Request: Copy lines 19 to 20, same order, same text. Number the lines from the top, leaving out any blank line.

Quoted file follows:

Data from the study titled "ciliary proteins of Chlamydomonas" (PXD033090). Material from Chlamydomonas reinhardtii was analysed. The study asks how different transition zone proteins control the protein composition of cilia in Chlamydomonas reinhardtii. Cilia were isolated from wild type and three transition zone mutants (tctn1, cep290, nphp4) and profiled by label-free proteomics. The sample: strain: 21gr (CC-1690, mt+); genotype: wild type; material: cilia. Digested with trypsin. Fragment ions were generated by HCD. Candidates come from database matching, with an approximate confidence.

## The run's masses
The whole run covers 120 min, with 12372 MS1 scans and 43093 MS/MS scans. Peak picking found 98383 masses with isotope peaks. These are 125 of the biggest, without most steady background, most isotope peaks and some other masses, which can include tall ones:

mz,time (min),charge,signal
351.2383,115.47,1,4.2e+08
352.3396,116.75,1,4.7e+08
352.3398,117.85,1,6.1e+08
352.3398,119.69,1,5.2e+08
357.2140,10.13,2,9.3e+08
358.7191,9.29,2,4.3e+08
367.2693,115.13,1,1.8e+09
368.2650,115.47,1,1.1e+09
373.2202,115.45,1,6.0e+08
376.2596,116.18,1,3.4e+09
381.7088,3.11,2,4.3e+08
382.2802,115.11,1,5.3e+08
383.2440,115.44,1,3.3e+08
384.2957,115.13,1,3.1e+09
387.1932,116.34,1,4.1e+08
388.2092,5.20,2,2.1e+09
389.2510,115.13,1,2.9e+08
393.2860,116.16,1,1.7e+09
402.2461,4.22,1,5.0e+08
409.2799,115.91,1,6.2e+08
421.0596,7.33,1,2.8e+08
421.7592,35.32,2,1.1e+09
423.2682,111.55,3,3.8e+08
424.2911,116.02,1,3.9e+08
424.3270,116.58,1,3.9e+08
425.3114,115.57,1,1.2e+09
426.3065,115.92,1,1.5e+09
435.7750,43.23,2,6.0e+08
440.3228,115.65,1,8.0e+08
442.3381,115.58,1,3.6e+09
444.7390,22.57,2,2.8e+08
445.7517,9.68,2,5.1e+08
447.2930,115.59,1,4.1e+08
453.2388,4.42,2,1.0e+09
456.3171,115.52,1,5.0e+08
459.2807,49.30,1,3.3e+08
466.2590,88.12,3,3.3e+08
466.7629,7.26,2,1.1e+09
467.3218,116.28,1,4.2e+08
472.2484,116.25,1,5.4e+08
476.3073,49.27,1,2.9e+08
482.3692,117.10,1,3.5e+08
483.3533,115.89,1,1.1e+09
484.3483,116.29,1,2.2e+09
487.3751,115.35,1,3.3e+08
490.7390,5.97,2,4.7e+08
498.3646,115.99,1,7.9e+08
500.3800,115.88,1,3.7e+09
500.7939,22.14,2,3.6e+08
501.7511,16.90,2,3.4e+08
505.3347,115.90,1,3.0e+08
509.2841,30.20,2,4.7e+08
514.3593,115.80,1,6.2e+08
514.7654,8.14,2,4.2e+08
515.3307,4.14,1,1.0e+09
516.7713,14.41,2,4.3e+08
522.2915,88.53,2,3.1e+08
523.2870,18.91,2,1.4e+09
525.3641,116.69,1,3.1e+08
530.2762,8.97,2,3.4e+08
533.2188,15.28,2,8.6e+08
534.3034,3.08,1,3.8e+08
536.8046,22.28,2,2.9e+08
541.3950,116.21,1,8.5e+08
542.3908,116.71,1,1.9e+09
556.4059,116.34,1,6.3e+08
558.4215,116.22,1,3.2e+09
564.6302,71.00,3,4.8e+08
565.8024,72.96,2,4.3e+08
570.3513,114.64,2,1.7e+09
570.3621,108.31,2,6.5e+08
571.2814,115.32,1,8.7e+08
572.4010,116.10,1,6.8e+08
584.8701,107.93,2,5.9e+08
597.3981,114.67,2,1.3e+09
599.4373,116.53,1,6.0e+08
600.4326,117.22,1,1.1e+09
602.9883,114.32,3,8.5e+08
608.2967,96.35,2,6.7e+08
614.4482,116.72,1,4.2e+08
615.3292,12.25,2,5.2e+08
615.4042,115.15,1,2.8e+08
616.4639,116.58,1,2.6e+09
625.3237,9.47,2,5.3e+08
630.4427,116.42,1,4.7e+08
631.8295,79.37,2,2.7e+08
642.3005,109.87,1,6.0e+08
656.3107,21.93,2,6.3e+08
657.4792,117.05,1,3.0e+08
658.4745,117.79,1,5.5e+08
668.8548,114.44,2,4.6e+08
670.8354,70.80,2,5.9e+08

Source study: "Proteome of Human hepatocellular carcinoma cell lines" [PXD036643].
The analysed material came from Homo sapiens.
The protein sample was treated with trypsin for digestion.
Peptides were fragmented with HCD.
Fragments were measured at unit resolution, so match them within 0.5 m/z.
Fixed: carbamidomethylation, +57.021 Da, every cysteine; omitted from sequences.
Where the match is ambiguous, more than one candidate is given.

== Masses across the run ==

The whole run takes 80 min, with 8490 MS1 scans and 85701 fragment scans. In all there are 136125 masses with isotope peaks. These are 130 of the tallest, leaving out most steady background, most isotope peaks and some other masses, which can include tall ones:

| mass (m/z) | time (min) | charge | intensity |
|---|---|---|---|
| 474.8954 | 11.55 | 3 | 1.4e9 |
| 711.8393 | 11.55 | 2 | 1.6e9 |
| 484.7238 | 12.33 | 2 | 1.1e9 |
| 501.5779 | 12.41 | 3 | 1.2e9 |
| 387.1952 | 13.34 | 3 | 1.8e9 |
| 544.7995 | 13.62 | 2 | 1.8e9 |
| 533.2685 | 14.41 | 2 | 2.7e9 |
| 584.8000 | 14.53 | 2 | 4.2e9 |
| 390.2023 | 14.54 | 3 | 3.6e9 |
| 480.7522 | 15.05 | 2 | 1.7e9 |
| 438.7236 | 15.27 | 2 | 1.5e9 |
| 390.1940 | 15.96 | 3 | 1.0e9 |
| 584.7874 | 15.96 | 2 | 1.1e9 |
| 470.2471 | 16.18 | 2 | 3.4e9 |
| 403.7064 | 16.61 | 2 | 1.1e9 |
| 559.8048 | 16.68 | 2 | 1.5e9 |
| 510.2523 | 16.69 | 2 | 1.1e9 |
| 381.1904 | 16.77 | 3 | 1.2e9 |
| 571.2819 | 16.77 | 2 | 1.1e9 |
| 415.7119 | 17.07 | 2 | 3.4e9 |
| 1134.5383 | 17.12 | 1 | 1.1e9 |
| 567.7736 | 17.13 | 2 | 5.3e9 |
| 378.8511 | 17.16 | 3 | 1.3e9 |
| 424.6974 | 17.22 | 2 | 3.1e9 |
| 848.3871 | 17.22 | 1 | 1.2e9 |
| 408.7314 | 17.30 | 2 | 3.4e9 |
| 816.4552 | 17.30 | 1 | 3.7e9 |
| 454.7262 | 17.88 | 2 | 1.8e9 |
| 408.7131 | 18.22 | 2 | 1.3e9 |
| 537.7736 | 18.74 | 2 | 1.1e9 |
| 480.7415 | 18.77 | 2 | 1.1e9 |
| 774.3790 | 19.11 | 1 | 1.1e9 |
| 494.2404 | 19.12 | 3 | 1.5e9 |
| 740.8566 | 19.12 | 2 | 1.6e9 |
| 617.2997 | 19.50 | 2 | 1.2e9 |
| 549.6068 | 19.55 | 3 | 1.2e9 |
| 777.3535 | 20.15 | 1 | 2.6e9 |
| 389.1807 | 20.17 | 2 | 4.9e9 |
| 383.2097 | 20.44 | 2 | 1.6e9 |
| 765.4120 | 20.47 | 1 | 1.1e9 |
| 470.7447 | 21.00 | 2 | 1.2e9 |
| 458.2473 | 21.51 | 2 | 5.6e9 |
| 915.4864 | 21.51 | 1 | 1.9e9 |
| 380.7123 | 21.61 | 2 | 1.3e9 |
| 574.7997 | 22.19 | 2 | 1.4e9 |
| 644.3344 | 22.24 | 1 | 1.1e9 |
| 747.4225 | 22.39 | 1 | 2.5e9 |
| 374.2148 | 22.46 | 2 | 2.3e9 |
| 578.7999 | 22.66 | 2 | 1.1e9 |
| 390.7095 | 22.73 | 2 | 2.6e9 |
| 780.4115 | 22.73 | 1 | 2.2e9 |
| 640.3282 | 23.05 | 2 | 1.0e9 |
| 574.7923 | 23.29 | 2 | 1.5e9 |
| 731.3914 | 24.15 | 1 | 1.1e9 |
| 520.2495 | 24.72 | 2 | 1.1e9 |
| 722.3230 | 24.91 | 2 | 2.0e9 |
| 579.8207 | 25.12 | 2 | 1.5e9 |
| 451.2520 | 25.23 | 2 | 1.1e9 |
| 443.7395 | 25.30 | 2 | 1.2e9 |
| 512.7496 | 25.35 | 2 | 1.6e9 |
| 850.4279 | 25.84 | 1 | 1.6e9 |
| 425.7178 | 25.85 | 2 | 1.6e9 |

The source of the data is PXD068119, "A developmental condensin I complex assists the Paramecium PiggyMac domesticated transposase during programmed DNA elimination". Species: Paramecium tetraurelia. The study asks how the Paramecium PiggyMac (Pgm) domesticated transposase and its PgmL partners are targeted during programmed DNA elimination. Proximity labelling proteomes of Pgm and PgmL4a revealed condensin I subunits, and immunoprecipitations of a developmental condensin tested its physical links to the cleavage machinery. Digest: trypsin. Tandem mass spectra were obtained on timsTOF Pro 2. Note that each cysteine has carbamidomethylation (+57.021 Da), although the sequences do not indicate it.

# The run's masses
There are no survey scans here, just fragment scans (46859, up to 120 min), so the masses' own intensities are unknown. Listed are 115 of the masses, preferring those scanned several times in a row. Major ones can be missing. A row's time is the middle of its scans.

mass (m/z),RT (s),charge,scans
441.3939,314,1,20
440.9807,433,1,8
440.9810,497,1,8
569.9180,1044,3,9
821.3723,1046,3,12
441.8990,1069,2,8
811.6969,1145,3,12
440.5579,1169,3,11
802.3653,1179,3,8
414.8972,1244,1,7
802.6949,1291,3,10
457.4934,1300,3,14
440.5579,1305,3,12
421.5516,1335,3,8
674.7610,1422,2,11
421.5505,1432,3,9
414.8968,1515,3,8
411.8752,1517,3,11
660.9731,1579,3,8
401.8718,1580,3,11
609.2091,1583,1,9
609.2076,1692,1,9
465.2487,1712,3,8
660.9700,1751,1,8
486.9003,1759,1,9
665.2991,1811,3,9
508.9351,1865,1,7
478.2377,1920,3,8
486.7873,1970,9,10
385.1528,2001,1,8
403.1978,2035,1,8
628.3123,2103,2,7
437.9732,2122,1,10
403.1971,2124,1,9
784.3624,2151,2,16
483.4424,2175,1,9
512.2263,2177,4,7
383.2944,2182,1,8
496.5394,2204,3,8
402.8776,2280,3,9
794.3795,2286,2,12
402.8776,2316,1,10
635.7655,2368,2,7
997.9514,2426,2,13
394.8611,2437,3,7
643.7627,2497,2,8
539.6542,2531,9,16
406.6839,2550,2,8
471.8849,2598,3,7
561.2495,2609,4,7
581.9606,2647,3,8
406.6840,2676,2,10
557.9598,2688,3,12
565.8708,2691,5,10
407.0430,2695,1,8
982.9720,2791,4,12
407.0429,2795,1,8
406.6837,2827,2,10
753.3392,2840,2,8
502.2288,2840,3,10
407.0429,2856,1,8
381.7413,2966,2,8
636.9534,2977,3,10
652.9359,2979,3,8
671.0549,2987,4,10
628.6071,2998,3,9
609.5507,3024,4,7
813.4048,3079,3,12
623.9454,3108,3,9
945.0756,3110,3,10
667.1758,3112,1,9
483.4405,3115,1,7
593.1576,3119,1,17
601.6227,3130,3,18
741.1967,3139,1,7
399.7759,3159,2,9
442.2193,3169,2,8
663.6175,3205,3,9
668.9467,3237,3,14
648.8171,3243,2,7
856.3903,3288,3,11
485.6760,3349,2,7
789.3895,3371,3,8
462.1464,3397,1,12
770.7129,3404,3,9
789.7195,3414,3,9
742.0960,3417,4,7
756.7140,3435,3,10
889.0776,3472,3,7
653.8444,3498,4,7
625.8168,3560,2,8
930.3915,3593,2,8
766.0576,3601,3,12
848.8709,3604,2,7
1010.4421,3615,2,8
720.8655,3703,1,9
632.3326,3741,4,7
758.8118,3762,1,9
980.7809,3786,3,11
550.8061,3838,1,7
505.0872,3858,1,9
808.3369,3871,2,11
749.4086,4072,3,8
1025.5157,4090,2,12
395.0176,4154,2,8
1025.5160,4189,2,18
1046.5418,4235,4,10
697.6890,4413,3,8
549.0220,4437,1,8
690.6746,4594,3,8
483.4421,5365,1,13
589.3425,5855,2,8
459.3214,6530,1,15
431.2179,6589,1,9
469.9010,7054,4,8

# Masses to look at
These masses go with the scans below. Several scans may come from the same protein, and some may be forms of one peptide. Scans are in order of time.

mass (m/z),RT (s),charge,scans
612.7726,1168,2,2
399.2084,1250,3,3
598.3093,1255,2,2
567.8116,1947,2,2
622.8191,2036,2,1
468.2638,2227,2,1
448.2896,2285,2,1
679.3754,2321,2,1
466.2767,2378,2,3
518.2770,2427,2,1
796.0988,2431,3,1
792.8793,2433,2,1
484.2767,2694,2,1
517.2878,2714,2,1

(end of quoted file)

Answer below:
387.1932,116.34,1,4.1e+08
388.2092,5.20,2,2.1e+09